If only our pets could speak. Oh, I know… you might say that they do have communication techniques that we humans don’t always understand. But that doesn’t get the lost critters home any faster when they come into the animal shelter.

Until the day that we and our pets speak the same language, it is up to us, as responsible pet owners, to have proper identification on our cats and dogs. And a cute collar does not count…UNLESS it has identification tags dangling from it.

Better yet, this would be a good time to consider a microchip for your Fluffy or Fido. If your cat or dog was adopted from the Beatrice Animal Shelter in recent years, it should already have a microchip since that is part of the adoption protocol.

No Place Like Home

If he/she does not have one, please take note of an important “No Place Like Home” event. On Saturday, June 29th, the Beatrice Humane Society is holding a Microchip Clinic from 10 a.m. to 12 noon at the Beatrice Animal Shelter at 534 So. Reed St. (Highway 136 across from SCC)

The usual charge for a microchip is 25 dollars, but for this special promotion, free-will donations will be accepted. No appointment is necessary. Pets need to be current with rabies vaccinations and must be brought into the shelter on a leash or in a pet carrier.

The microchip will be injected quickly and painlessly – like getting an ear pierced. The tiny chip is about the size of a grain of rice, but it holds BIG information that includes how to contact the owner of a precious pet that has strayed from home.

When lost animals come into the shelter, staff will scan the universal site at the nape of the neck to check for a chip. But there is one more important detail to remember. When pet owners move, the national registry must be notified so that records can be updated. It’s not unusual for an animal to be scanned with a chip, but if the information is not current, the owner cannot be located.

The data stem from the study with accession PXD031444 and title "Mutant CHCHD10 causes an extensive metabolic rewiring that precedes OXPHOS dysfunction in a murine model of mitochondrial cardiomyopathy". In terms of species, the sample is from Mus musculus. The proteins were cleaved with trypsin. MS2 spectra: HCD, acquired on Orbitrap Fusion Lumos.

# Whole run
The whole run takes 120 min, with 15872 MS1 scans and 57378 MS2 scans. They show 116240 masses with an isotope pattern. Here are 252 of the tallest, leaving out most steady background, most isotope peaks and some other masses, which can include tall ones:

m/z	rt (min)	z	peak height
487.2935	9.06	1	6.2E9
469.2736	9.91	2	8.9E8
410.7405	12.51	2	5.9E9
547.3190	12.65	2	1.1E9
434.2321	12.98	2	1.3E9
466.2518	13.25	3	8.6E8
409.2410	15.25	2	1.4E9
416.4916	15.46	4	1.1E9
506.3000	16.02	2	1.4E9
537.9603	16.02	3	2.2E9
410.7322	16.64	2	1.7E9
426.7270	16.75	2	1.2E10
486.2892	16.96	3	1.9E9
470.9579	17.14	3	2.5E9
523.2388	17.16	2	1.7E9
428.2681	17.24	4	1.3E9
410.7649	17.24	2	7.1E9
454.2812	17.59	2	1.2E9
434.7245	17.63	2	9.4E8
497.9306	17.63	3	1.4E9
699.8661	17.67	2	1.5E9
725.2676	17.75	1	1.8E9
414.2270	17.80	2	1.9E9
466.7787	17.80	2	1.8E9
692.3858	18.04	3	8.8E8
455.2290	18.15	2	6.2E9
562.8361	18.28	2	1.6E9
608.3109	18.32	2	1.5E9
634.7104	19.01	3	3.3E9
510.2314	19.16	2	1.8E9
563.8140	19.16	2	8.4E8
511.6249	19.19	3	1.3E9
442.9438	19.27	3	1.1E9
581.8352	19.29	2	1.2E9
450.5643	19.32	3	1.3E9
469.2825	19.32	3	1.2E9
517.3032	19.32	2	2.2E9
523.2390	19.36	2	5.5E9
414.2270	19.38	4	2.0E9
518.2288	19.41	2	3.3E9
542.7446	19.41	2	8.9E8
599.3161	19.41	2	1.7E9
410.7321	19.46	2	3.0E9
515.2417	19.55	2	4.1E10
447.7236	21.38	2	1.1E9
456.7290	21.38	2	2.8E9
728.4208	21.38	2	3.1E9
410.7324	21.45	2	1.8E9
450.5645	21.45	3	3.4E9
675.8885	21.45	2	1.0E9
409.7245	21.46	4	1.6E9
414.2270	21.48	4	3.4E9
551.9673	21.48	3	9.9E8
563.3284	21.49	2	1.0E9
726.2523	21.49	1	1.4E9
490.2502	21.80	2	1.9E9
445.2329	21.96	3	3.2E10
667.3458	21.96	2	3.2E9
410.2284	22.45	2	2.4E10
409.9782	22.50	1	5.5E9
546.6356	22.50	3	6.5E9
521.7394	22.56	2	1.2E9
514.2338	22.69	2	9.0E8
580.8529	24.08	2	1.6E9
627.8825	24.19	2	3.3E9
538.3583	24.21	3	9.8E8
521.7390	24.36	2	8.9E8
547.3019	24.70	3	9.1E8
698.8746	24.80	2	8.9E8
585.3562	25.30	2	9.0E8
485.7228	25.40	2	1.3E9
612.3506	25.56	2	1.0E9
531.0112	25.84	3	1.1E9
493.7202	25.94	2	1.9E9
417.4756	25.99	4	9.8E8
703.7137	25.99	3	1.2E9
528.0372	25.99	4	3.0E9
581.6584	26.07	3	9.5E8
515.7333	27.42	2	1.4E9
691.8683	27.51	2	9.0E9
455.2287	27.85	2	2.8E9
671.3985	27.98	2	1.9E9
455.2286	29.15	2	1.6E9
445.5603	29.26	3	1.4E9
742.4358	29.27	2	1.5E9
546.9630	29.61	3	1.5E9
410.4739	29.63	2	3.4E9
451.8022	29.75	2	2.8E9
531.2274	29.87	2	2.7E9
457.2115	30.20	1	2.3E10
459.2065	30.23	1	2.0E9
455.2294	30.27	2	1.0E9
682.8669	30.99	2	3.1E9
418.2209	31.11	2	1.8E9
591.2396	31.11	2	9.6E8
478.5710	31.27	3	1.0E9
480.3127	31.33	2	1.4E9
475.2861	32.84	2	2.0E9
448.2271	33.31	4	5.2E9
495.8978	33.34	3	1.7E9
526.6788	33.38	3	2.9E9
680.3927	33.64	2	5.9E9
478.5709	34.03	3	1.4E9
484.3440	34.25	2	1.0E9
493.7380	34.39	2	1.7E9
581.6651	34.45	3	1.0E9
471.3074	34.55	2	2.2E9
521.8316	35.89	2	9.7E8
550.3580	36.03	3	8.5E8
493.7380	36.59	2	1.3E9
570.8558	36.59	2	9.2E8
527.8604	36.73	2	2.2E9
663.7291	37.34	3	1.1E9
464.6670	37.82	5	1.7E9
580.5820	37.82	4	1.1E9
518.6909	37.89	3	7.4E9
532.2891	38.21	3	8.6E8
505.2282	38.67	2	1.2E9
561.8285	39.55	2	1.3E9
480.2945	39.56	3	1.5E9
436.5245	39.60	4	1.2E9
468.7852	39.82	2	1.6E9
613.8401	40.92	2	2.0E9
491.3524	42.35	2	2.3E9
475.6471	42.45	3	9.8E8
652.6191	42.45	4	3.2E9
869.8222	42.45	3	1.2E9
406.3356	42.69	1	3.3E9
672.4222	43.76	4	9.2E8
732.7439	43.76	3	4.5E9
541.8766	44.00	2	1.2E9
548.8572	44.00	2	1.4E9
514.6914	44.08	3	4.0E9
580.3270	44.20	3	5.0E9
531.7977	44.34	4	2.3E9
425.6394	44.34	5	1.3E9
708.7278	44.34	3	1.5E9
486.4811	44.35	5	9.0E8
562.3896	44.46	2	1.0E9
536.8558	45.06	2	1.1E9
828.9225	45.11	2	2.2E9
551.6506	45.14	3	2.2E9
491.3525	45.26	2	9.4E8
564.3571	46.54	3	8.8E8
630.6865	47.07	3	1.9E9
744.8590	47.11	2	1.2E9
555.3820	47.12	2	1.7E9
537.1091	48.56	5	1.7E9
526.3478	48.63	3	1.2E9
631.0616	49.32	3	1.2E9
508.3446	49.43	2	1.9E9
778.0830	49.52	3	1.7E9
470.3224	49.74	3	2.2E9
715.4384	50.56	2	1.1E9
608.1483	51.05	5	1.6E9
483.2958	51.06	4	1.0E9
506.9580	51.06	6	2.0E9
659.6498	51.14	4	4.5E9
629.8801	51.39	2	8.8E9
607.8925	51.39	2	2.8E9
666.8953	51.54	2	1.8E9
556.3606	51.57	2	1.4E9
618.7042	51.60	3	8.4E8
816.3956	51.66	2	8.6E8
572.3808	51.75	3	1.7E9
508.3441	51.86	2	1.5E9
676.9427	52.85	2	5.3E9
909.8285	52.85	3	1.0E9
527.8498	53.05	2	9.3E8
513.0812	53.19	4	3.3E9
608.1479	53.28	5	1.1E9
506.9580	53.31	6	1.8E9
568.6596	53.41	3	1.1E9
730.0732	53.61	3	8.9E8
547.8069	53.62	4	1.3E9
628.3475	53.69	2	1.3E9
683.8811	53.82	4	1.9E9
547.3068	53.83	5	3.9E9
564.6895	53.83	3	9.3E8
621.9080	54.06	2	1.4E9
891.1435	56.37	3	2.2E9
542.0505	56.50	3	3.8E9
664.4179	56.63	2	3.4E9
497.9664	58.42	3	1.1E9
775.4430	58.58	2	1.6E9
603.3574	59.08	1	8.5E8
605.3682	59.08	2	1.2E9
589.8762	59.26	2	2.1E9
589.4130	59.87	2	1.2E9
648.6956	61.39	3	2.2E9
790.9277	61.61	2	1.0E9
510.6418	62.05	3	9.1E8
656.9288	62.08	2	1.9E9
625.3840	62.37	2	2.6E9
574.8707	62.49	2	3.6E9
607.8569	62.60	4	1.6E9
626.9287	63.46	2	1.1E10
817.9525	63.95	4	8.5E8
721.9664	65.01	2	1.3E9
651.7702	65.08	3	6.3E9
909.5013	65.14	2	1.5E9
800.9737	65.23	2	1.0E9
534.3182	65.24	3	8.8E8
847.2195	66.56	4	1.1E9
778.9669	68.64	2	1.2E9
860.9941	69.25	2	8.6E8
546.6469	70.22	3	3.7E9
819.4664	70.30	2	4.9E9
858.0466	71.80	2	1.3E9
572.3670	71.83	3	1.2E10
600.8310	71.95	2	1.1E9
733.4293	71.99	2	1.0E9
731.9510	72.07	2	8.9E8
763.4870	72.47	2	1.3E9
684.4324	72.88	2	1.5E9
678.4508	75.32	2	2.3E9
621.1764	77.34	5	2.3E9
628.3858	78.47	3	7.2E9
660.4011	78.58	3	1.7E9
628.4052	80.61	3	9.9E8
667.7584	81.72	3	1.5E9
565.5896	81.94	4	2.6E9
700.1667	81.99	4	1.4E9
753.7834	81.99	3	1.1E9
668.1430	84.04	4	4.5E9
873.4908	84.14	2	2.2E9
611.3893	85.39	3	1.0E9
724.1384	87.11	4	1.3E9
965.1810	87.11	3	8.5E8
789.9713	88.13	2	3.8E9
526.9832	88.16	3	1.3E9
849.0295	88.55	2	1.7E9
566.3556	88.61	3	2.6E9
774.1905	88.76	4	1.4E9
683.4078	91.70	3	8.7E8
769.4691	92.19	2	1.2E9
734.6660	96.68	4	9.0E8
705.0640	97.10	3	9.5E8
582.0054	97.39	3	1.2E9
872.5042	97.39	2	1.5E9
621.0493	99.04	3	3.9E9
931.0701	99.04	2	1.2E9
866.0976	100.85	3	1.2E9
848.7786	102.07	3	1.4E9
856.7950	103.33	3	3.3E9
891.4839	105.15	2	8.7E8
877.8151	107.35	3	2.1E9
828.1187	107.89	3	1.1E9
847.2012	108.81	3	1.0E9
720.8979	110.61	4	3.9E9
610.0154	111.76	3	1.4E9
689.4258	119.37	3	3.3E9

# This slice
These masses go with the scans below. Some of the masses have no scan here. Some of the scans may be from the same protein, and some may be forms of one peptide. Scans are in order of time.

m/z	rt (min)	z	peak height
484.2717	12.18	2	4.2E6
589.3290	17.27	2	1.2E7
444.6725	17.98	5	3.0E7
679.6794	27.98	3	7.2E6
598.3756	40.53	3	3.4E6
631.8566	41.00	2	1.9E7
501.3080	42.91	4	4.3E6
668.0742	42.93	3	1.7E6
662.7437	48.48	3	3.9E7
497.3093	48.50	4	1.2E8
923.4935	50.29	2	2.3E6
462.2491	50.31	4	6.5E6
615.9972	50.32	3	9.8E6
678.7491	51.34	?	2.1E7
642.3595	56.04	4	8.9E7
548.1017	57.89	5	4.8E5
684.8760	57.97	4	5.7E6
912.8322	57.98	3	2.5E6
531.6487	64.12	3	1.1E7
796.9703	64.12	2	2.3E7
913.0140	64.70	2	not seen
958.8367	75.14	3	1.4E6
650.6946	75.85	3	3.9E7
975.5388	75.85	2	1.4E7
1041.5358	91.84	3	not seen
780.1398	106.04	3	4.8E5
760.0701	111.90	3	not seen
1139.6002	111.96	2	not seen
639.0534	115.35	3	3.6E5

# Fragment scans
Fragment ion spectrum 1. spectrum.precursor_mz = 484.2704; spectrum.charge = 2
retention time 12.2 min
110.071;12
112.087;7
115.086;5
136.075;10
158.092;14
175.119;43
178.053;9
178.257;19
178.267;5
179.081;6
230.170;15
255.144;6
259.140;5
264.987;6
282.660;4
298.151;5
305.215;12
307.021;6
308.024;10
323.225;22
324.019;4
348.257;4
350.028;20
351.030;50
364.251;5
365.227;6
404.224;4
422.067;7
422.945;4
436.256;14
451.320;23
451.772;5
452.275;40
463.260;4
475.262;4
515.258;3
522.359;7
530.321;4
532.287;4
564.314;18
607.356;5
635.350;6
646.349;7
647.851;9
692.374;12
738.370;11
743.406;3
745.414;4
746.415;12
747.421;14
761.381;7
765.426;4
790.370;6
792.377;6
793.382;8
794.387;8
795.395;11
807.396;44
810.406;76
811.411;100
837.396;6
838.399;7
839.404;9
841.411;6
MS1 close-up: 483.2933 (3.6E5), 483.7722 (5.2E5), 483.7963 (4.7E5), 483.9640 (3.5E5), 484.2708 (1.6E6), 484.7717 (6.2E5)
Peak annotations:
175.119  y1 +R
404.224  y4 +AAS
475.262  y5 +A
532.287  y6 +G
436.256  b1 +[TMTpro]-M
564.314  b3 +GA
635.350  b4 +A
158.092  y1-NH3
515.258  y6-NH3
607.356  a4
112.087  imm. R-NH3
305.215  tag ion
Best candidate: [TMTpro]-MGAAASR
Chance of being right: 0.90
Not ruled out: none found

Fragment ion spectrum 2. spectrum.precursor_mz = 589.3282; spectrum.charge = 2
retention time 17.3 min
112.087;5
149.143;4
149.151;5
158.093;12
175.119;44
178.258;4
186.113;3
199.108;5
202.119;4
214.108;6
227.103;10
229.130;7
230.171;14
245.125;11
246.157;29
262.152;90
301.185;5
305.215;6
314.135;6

Fourth can be frightening

The timing of the “No Place Like Home” project is not by chance. With the Fourth of July holiday just around the corner, it is important that pets be properly identified before the booms and blasts of fireworks begin.

It’s no surprise that shelters around the country are especially busy the day or two after the Fourth as dogs and cats bolt and run with fear from the frightening sounds, and unfortunately, many of them do not have any identification.

Mark your calendar now. And if your pet is already chipped, please tell your friends and neighbors to take advantage of this special promotion.

Adopt -a-Shelter-Cat Month

It’s still June, and we are still observing National Adopt-a-Shelter-Cat Month. Any month is a good time to meet a forever feline friend, but kitten season is a very appropriate time to promote cat adoptions.

Our friends at the Nebraska Humane Society in Omaha are also observing Adopt-a-Shelter-Cat Month. The Society’s Pam Wiese recently shared some cat facts that you might find interesting.

*All cats have three sets of long hairs that are sensitive to pressure: whiskers, eyebrows, and the hairs between their paw pads.

*Cats can see up to 120 feet away. Their peripheral vision is about 285 degrees.

*A cat will spend nearly 30 percent of its life grooming and will average 16 hours of sleep a day.

*In relation to their body size, cats have the largest eyes of any mammal. And thanks to a layer of extra reflecting cells in their eyes, cats can see six times better than we do at night.

*A cat in a hurry can sprint about 31 miles an hour, which is one of the best defense mechanisms around.

Cats are amazing and make wonderful companions that will entertain you, enhance your quality of life, and exceed all your expectations. As Charles Dickens said, “What greater gift than the love of a cat?”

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